University of Arkansas, Fayetteville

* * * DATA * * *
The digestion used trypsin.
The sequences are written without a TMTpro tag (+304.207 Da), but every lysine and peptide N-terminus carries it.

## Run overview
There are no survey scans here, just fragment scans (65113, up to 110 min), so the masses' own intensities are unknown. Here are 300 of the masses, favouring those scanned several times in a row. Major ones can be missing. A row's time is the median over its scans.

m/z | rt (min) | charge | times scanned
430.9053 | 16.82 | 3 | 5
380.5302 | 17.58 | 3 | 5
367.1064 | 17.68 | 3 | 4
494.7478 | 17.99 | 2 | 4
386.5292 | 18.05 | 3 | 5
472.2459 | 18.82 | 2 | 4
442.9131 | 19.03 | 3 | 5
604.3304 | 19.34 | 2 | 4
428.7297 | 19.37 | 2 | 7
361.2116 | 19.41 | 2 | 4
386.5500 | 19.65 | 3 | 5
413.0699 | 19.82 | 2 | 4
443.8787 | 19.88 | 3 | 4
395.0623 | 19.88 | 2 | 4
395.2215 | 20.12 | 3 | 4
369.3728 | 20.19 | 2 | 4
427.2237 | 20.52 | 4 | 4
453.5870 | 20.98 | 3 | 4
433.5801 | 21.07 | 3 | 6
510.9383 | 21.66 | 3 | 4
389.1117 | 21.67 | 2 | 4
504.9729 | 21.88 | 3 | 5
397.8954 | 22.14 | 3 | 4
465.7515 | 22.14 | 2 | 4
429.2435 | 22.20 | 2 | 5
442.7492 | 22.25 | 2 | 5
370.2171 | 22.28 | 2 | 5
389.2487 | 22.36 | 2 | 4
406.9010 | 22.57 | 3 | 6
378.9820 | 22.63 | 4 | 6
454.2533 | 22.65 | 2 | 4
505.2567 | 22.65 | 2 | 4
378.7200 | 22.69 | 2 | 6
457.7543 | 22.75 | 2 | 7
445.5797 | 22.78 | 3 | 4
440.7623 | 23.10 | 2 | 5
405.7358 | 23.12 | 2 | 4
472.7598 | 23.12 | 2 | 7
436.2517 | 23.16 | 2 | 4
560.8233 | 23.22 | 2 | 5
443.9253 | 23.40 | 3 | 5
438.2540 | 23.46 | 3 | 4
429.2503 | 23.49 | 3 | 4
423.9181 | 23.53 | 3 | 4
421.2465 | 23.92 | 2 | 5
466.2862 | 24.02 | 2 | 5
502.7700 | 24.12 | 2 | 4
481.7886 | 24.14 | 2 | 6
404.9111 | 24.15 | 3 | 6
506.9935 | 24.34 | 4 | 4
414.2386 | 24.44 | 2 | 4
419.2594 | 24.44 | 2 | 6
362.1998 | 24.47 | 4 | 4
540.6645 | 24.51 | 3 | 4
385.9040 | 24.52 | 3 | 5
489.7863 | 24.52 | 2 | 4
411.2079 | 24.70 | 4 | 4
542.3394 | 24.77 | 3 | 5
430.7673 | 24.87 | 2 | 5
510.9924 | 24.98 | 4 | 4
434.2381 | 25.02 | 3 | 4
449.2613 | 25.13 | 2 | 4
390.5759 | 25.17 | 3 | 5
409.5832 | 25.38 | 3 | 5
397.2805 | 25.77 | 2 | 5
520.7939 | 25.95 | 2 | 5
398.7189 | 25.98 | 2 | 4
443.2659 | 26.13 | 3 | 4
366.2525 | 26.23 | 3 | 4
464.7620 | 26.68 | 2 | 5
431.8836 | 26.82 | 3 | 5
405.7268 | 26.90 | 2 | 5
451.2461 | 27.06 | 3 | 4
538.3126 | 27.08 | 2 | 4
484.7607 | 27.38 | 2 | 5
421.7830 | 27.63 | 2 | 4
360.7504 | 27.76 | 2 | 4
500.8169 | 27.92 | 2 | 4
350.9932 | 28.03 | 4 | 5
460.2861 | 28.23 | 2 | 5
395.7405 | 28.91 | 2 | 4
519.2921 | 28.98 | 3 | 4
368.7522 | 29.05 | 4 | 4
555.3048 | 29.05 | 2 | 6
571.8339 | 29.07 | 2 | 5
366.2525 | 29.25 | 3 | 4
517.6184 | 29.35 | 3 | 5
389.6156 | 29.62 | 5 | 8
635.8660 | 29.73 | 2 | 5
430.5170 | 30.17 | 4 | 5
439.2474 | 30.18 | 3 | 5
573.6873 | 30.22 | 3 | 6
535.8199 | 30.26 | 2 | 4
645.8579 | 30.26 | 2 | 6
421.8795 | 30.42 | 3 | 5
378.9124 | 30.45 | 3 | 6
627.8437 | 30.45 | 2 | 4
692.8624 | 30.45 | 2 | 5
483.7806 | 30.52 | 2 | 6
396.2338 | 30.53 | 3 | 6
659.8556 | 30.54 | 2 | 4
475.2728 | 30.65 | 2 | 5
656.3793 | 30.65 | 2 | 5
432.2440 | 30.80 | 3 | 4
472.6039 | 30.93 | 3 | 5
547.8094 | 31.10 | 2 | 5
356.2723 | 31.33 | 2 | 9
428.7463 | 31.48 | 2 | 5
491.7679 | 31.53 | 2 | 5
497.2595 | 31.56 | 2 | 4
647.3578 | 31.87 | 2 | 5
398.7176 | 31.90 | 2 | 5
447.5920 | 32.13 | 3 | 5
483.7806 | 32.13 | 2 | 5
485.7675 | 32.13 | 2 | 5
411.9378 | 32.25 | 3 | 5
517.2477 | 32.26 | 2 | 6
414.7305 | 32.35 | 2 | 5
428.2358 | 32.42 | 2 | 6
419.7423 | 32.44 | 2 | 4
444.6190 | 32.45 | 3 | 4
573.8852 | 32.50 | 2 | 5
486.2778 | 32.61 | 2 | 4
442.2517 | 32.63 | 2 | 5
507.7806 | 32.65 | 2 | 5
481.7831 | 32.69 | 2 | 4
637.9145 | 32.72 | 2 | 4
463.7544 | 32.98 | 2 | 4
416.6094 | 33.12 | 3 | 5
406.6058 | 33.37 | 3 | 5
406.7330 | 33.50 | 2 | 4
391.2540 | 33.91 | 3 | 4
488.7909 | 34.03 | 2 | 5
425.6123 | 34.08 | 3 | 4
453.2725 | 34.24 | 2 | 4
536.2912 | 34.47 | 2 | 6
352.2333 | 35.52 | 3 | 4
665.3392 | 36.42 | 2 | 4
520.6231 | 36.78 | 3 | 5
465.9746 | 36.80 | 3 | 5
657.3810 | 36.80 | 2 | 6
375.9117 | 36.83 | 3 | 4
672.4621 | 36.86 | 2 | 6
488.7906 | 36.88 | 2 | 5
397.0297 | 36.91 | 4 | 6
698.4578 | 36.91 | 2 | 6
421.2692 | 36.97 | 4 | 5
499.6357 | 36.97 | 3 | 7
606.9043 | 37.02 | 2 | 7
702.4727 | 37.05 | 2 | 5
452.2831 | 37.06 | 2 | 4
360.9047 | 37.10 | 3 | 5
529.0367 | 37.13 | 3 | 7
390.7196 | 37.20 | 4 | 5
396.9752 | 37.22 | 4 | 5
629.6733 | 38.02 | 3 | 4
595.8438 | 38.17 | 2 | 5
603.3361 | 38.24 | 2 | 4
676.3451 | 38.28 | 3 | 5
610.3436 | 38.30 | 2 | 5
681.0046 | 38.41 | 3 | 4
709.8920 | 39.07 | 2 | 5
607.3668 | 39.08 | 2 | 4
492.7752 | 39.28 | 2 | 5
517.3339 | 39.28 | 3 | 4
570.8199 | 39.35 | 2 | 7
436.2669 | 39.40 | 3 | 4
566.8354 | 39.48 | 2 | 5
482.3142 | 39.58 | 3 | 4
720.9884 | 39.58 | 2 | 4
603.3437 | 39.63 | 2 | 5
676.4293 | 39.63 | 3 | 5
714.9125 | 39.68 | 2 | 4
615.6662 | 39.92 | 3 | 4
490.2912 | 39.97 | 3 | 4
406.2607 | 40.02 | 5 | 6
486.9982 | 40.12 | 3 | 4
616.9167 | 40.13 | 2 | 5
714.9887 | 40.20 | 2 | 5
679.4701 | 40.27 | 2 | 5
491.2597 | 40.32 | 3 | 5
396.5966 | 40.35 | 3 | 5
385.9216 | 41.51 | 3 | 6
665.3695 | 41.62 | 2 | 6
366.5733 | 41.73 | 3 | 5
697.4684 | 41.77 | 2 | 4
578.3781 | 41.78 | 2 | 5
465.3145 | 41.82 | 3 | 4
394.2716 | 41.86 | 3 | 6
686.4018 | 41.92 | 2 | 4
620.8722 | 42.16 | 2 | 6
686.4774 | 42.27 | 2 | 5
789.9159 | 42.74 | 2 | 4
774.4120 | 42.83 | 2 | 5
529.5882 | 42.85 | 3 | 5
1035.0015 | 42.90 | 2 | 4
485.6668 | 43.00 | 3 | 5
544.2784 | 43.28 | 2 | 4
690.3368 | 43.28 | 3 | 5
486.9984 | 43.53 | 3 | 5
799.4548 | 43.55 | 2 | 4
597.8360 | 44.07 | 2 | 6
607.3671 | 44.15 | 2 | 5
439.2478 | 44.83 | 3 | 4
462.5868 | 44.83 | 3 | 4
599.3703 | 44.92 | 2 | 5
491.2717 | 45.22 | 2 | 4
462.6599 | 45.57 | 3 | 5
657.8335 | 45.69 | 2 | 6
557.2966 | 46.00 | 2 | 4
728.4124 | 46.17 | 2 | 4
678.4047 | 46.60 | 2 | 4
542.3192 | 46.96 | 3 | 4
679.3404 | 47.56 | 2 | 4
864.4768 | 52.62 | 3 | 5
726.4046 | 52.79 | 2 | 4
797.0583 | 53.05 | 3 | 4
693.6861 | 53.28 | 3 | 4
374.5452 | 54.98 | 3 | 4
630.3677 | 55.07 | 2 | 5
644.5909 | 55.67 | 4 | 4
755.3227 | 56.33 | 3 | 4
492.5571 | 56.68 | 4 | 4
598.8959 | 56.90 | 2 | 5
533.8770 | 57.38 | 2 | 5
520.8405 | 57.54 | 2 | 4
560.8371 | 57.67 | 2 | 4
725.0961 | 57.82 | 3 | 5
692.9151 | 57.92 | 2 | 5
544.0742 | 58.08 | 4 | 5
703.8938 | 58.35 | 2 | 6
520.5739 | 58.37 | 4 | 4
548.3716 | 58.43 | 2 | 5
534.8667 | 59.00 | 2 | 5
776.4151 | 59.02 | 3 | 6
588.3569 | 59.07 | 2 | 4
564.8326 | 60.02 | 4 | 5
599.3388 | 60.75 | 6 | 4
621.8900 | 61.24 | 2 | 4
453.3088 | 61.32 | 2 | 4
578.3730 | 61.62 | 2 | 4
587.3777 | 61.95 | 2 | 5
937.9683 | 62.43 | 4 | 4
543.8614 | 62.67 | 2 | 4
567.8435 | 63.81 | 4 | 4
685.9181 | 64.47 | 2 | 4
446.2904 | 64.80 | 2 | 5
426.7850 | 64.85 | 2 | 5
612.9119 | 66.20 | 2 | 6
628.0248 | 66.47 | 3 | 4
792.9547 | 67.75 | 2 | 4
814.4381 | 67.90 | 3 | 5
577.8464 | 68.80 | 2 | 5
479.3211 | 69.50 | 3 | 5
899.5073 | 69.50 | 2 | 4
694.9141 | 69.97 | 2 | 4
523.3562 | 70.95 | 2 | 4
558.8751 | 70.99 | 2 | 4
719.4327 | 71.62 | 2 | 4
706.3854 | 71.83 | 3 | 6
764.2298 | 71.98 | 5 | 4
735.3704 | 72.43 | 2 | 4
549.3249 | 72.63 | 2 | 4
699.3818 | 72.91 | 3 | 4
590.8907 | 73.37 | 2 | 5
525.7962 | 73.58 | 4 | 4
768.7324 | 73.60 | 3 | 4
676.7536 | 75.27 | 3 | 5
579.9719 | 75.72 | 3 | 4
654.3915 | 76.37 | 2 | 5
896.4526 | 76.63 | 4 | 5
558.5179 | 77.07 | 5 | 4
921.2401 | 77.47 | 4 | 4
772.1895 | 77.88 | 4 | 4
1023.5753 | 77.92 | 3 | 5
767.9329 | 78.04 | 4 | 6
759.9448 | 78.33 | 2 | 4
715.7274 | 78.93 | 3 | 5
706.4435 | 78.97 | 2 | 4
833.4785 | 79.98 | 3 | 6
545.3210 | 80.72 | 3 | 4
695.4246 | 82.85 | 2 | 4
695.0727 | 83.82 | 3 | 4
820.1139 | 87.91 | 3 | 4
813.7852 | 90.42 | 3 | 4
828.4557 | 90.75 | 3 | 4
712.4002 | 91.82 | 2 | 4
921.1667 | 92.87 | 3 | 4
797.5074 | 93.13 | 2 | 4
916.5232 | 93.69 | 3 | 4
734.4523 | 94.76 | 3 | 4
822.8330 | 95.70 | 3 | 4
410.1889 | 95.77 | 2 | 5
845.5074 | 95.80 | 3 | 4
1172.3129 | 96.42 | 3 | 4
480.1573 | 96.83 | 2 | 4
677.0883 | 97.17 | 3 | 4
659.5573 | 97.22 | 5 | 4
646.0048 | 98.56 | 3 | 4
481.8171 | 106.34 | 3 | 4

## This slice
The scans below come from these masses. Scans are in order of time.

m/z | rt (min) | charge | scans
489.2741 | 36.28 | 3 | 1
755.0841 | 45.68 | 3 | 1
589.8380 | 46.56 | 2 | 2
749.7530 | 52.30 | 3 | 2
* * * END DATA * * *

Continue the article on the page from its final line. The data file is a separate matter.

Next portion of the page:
A geologic map of the Nez Perce drainage basin in southwestern Montana offers an understanding of the developing paleotopography of the area following the Laramide orogeny, ca. 65 ma. In this project, a small drainage basin was studied in detail, focusing on the geomorphology, structure, lithology, and ages of the various rock units. Based on the results of these studies and the relationships found among four major gravel units mapped within the basin, the basin development was approximated. The youngest unit is a fine-grained (mean diameter = 8.23 cm) channel deposit within Nez Perce Creek, sourced from within the basin, based upon gneiss and quartzite derived from the present drainage. The next-youngest unit is a fine-grained (mean diameter = 10.92 cm) alluvial sheet deposit forming broad flat surfaces adjacent to Nez Perce Creek in the central basin, which was also sourced from within the present drainage based upon gneiss and quartzite derived from the present drainage. The next unit, a coarse-grained (mean diameter = 22.90 cm) Miocene gravel creating the western divide of the basin, was sourced from the Highland Mountains to the north. The oldest unit, a coarse-grained (mean diameter = 39.88 cm) debris flow, is interlayered with Eocene basalt and rhyolite tuff, allowing its age to be bracketed to ca. 48 ma using Ar39/Ar40. Based on unique lithology, this unit was sourced from the Pioneer Mountains to the east. One large fault separates Archean gneiss bedrock on the east side of the basin from younger gravel deposits on the west. Several younger normal faults within the divide gravel indicate tectonic activity more recent than the Miocene time. This evidence of recent faulting, along with a lack of evidence of geomorphology shaped by fluvial erosion, indicates that basin development was more recent than previously assumed (Reynolds, 1979; Rupple, 1993) and was controlled more by structural than by fluvial forces.